$110,614.29
2,498.37
145.21


70, 668. 43


Net canal
expenses



$206,994.29
419.52
41,117.43
14,419.48
2,405.70
383.74
1,868. 56
102,650.00


554,185.02 183,926.30 370,258.72

385, 587.17 2-21, 807. 17 163,780.00
44.950.55 27. 46.00 17,404. 55
46,587.80 29.212.50 17.375 30

477, 125. 52 278,565.67 198, 559. 85

48,833.40 36.26 48,797.14
160,479.62 40,723.18 119,756.44
27.527.76 ---------------- 27, 527.76
7,861.92 ----------------- 7,861.92

244, 702. 70 40,759.44 203,943.26


15,999. 54
27,778.11
177,813.26
224, 114. 38
114, 997.81
365, 622. 12
26.476.70
13, 69. 00
9,410.61
15,222. 27


991,303 80


i :1 1- --


22,946.98
573,179.82
95,951.22
59,387.16
151,638.18
42,393.09
14.735.55
6,910.45
72. 1144. 79
(1.417. 24
'ib.b 44 6.1
26. 3.15 :39


24.17
397.50
9,627.58
7,063.76
169.13
52, 592. 22
7.75
102.50


69,984. 61


967.68
322,328. 23
47,6 S1.88
15. 145.13
124, 80) 45
15., 88. 00
469.33

29. ISS. bri
9,yu7 t1
38:,332 L1
2, 5:36. 2.


15. 975.37
27, 380. 61
168,186.68
217,050.62
114,828.68
31:1,029.90
26,468.95
13,766.50
9,410.61
15, 222.27

921.319.19


21,979.30
250.851.59
48. 269 34
44, 242 03
26,837.73
26,505.09
14,266.22
6,910.45
42,995.93
51,509.43
30,511.82
23.799. 13
CI Arlo 0.


Street cleaning ann garonge collection, i oluii ....... -, 4-. : ,3I. '. I U
Sanitation, Zone.................................. 112, 72i. .*'3 47.031.27 61. 698.62

Total ..............----------------------------.. ---------- 1 8.. 38 I 4 679 92. 91
Office engineer................ ... ..................... :..114 1. 1m 31. 33 0i4 7,303. 14
Meteorology anti hydrography.................... ... 41. 047.23 21 2- 7, 40. 222 44
Surveys............................................... 3 272' 4 7.221' 01 31. 0.1 47
Storehousos, general. i
Hlhon storhnusr ........ ........................ 31'. .\011.43 14'j. ii s1 21f.030 60
.A\ l in inistr tiin huisli ng PartiiS storehoiuisr ..................................I 2.. 'I-i 4.i 1IJ) 24. 4.'4.
Cristolirl -storehrnuse................... ............ 1U-'. 922 I 2#'. 2:.' 52 711. it5. 6
Tuotil ............................................. 50.1. i0.31. 17U. %37. 3.!, .152.:35 111
Public buildings and Krounds.
Superintcnlen........................................ 47. 179. 57 41, 81 41 6 3r,30 1
Balbo ........................... ..................I 21. 17 1 02 110,44 1
Pedro Miguel .................................... -41.214 11 S.. .'* 11 <, 121. 97
O tun....... .................................. .. .. ..... 31 '.72 I ; 2?. l -4 x.*n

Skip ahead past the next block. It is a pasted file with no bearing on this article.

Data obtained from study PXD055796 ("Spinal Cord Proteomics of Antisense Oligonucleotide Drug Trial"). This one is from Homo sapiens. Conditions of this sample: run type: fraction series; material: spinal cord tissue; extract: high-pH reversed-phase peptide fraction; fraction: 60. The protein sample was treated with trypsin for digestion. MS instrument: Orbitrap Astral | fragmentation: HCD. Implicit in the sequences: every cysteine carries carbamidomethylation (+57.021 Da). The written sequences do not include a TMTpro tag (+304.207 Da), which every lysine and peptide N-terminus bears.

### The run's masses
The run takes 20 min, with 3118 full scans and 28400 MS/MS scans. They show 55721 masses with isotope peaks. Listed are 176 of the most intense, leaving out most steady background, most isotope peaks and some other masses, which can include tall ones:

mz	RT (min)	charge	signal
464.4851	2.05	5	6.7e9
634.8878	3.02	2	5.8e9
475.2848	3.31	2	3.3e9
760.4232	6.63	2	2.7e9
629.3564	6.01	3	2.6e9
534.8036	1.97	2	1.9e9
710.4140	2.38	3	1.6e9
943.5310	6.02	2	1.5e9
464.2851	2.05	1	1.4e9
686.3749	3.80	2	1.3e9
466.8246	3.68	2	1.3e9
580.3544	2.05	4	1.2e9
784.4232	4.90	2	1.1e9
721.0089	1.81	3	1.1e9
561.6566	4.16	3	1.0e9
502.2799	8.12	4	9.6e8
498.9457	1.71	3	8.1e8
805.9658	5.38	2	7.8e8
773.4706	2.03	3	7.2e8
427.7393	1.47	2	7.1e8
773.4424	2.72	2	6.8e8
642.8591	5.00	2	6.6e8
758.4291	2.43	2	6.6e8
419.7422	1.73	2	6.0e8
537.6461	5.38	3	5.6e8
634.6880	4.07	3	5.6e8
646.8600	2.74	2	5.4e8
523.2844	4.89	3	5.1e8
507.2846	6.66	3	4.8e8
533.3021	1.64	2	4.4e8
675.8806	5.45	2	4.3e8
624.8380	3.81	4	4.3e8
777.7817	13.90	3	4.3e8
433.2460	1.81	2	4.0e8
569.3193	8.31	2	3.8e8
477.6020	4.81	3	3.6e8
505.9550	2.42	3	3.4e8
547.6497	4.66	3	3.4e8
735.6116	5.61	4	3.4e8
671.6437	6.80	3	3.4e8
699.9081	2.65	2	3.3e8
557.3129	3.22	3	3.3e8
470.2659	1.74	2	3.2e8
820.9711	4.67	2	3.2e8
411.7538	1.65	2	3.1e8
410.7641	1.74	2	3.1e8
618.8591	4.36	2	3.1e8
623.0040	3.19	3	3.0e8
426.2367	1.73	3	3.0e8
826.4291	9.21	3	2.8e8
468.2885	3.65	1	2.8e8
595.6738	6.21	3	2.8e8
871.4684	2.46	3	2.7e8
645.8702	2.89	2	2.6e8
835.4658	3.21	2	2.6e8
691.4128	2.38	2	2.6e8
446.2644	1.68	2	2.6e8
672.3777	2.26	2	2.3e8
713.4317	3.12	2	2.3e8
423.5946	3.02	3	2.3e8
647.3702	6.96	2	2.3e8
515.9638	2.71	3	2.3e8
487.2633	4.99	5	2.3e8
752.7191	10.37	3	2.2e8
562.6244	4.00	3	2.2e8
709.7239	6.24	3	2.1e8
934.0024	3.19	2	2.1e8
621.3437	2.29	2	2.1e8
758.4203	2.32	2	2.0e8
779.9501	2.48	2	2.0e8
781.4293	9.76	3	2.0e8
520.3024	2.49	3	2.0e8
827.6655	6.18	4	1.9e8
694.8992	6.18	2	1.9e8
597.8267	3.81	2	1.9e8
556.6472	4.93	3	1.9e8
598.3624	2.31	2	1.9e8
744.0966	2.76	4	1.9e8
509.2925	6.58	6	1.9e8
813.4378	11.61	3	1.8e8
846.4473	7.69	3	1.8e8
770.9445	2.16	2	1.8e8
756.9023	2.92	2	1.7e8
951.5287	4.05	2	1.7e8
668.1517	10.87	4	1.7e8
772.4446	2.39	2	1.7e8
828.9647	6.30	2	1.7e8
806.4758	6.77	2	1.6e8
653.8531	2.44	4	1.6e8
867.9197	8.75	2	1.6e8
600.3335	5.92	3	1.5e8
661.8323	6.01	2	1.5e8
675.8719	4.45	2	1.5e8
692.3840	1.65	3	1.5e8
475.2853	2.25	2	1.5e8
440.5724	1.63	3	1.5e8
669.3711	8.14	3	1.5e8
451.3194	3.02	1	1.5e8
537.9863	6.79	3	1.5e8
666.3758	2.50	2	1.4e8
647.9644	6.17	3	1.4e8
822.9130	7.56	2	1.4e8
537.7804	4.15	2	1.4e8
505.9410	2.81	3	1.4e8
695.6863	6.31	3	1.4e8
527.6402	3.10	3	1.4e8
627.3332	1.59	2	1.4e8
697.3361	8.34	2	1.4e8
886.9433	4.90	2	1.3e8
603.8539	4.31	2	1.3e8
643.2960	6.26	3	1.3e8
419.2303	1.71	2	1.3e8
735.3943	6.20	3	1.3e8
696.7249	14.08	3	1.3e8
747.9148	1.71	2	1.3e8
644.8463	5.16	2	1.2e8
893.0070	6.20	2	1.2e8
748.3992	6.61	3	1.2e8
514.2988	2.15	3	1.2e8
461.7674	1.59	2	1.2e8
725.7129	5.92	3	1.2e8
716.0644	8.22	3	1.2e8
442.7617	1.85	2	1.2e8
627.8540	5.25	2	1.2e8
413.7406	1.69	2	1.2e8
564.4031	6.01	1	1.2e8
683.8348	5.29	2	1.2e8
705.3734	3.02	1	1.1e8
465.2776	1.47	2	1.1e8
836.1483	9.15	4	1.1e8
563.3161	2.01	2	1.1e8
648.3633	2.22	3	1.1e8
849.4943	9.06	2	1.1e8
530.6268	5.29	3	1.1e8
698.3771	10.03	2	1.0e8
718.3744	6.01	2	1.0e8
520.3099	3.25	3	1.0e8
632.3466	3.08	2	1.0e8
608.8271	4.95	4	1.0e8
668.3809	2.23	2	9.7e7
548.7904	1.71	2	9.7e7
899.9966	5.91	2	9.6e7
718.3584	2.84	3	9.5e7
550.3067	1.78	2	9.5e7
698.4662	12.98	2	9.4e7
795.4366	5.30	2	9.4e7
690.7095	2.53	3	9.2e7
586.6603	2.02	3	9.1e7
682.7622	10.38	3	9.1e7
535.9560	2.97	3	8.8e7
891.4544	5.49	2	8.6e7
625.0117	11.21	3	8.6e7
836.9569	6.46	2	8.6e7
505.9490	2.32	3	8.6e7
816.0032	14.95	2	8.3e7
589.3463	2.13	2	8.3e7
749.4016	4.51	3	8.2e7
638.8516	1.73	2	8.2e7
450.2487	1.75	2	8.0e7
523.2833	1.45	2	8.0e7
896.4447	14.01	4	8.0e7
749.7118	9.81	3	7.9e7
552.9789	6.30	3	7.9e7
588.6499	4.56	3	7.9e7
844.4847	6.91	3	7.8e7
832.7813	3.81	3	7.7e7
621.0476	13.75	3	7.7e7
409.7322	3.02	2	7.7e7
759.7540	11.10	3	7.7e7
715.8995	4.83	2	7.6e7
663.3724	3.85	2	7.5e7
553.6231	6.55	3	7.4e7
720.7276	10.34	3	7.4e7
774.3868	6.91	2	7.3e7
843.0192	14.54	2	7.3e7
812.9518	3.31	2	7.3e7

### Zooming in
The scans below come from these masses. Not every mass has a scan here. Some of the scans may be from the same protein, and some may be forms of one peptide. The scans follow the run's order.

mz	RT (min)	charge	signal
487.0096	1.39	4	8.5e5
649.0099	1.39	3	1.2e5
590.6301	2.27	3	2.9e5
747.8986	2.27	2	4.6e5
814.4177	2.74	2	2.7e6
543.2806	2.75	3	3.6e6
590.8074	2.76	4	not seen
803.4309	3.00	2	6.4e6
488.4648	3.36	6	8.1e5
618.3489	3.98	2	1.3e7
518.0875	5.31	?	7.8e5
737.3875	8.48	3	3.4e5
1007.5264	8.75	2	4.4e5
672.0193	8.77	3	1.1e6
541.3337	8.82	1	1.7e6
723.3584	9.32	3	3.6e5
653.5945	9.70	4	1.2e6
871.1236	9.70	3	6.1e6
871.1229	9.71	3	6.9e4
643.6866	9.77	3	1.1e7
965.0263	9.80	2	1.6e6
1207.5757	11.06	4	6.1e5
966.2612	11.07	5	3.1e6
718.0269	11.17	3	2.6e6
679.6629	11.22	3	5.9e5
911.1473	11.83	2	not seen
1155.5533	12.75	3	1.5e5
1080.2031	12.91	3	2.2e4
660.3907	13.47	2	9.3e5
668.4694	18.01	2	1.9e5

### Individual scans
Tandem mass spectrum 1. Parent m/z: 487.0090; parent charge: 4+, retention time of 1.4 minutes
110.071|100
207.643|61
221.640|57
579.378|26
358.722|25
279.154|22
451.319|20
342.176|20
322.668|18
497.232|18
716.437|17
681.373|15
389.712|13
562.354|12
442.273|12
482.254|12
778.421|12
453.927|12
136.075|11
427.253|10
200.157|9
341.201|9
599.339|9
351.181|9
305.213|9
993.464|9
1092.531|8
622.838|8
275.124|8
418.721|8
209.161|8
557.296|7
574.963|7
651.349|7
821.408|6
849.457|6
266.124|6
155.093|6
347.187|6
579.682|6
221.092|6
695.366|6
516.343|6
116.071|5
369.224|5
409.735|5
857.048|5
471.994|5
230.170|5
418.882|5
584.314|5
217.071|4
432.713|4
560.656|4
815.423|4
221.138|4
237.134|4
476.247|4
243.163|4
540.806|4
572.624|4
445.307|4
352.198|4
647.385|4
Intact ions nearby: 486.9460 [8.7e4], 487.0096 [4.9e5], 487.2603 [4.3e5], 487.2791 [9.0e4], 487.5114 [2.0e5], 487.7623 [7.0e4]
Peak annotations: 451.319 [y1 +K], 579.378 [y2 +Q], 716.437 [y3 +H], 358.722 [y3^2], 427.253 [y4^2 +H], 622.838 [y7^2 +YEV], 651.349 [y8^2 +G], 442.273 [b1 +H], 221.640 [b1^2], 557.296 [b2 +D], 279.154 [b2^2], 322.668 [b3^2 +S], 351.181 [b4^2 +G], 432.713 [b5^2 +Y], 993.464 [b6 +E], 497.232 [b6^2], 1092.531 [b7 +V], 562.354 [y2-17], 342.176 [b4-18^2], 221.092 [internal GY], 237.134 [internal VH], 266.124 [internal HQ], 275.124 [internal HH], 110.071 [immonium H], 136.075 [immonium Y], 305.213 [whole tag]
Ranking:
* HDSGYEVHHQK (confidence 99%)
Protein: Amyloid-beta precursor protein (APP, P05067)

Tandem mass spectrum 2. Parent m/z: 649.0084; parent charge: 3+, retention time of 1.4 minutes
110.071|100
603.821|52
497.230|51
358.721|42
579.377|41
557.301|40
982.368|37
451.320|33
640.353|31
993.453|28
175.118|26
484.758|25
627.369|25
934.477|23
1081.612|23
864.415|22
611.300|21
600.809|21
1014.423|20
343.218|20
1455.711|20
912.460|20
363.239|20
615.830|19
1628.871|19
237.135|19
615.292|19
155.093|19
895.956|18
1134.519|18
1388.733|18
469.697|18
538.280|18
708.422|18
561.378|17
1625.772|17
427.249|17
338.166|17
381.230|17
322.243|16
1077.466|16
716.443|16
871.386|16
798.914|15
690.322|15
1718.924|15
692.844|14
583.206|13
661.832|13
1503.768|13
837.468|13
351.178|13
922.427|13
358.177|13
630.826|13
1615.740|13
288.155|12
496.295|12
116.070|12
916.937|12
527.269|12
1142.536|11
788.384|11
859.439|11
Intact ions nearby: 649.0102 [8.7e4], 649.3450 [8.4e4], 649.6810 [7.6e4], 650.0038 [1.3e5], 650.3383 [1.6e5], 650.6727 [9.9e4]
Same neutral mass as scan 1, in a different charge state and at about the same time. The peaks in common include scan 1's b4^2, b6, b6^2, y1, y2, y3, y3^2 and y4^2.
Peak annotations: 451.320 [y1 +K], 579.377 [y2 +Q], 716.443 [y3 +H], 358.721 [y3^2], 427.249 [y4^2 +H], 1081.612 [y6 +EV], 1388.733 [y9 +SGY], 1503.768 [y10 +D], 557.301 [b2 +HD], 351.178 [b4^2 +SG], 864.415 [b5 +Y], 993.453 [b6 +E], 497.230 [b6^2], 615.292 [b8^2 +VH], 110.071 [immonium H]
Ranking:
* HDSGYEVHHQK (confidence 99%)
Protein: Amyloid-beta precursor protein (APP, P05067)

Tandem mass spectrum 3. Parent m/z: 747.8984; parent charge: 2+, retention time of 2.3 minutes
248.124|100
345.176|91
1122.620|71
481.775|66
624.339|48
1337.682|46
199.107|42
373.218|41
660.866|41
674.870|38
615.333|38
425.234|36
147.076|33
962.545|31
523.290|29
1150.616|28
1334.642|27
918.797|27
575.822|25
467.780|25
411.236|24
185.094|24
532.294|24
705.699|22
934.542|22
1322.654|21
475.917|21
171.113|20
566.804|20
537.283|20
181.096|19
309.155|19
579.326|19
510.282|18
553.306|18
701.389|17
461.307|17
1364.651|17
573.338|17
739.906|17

Cristohbal... ................. ................... .A.. i..' r.i. I 17. 'is 27. til' 2S
Total............................................ 4.1. .17. 1.7 2.13.03 I'' l1,C1. 07 48
Street lighting.......................................... 1.3, i Ii I................ 1 4... ., 24
Water for municipal purposes.......................... 23. 400. 0)J '................ ( I400 00







90 REPORT OF GOVERNOR OF THE PANAMA CANAL


TABLE No. 24.-Statement of canal earnings, expenses, and net expenses--Contd.


Fiscal year 1924
Net canal
expenses
Canal expenses Earnings


Roads, streets, and sidewalks.............--------------.............-------- $101,092. 20 -----..........
Storm sewers.......------------...------............-----------------..........--........ 15.591. 8 ................
Miscellaneous general expenses-
Tracks and equipment maintenance................ 36,481.62 ................
Recruiting and repatriating employees.....-......... 29,173. 85 .--....-.......
Transportation, employees on Isthmus....--------........ ----120,000.00 ................
Compensation, injured employees.................. 1,000.00 ................
Maintenance laborers' quarters....-----.-----..--.--... 79,668.86 ................

T otal..... ... ................... ............ 2 6 324. 33 ....- ...........
Marine division:
M marine superintendent ............................. 11,308. 65 ................
Port captain-
Balboa.............. ......................... 113, 693.82 $7, 268. 24
Cristobal....................................... 54,215.56 1,600.53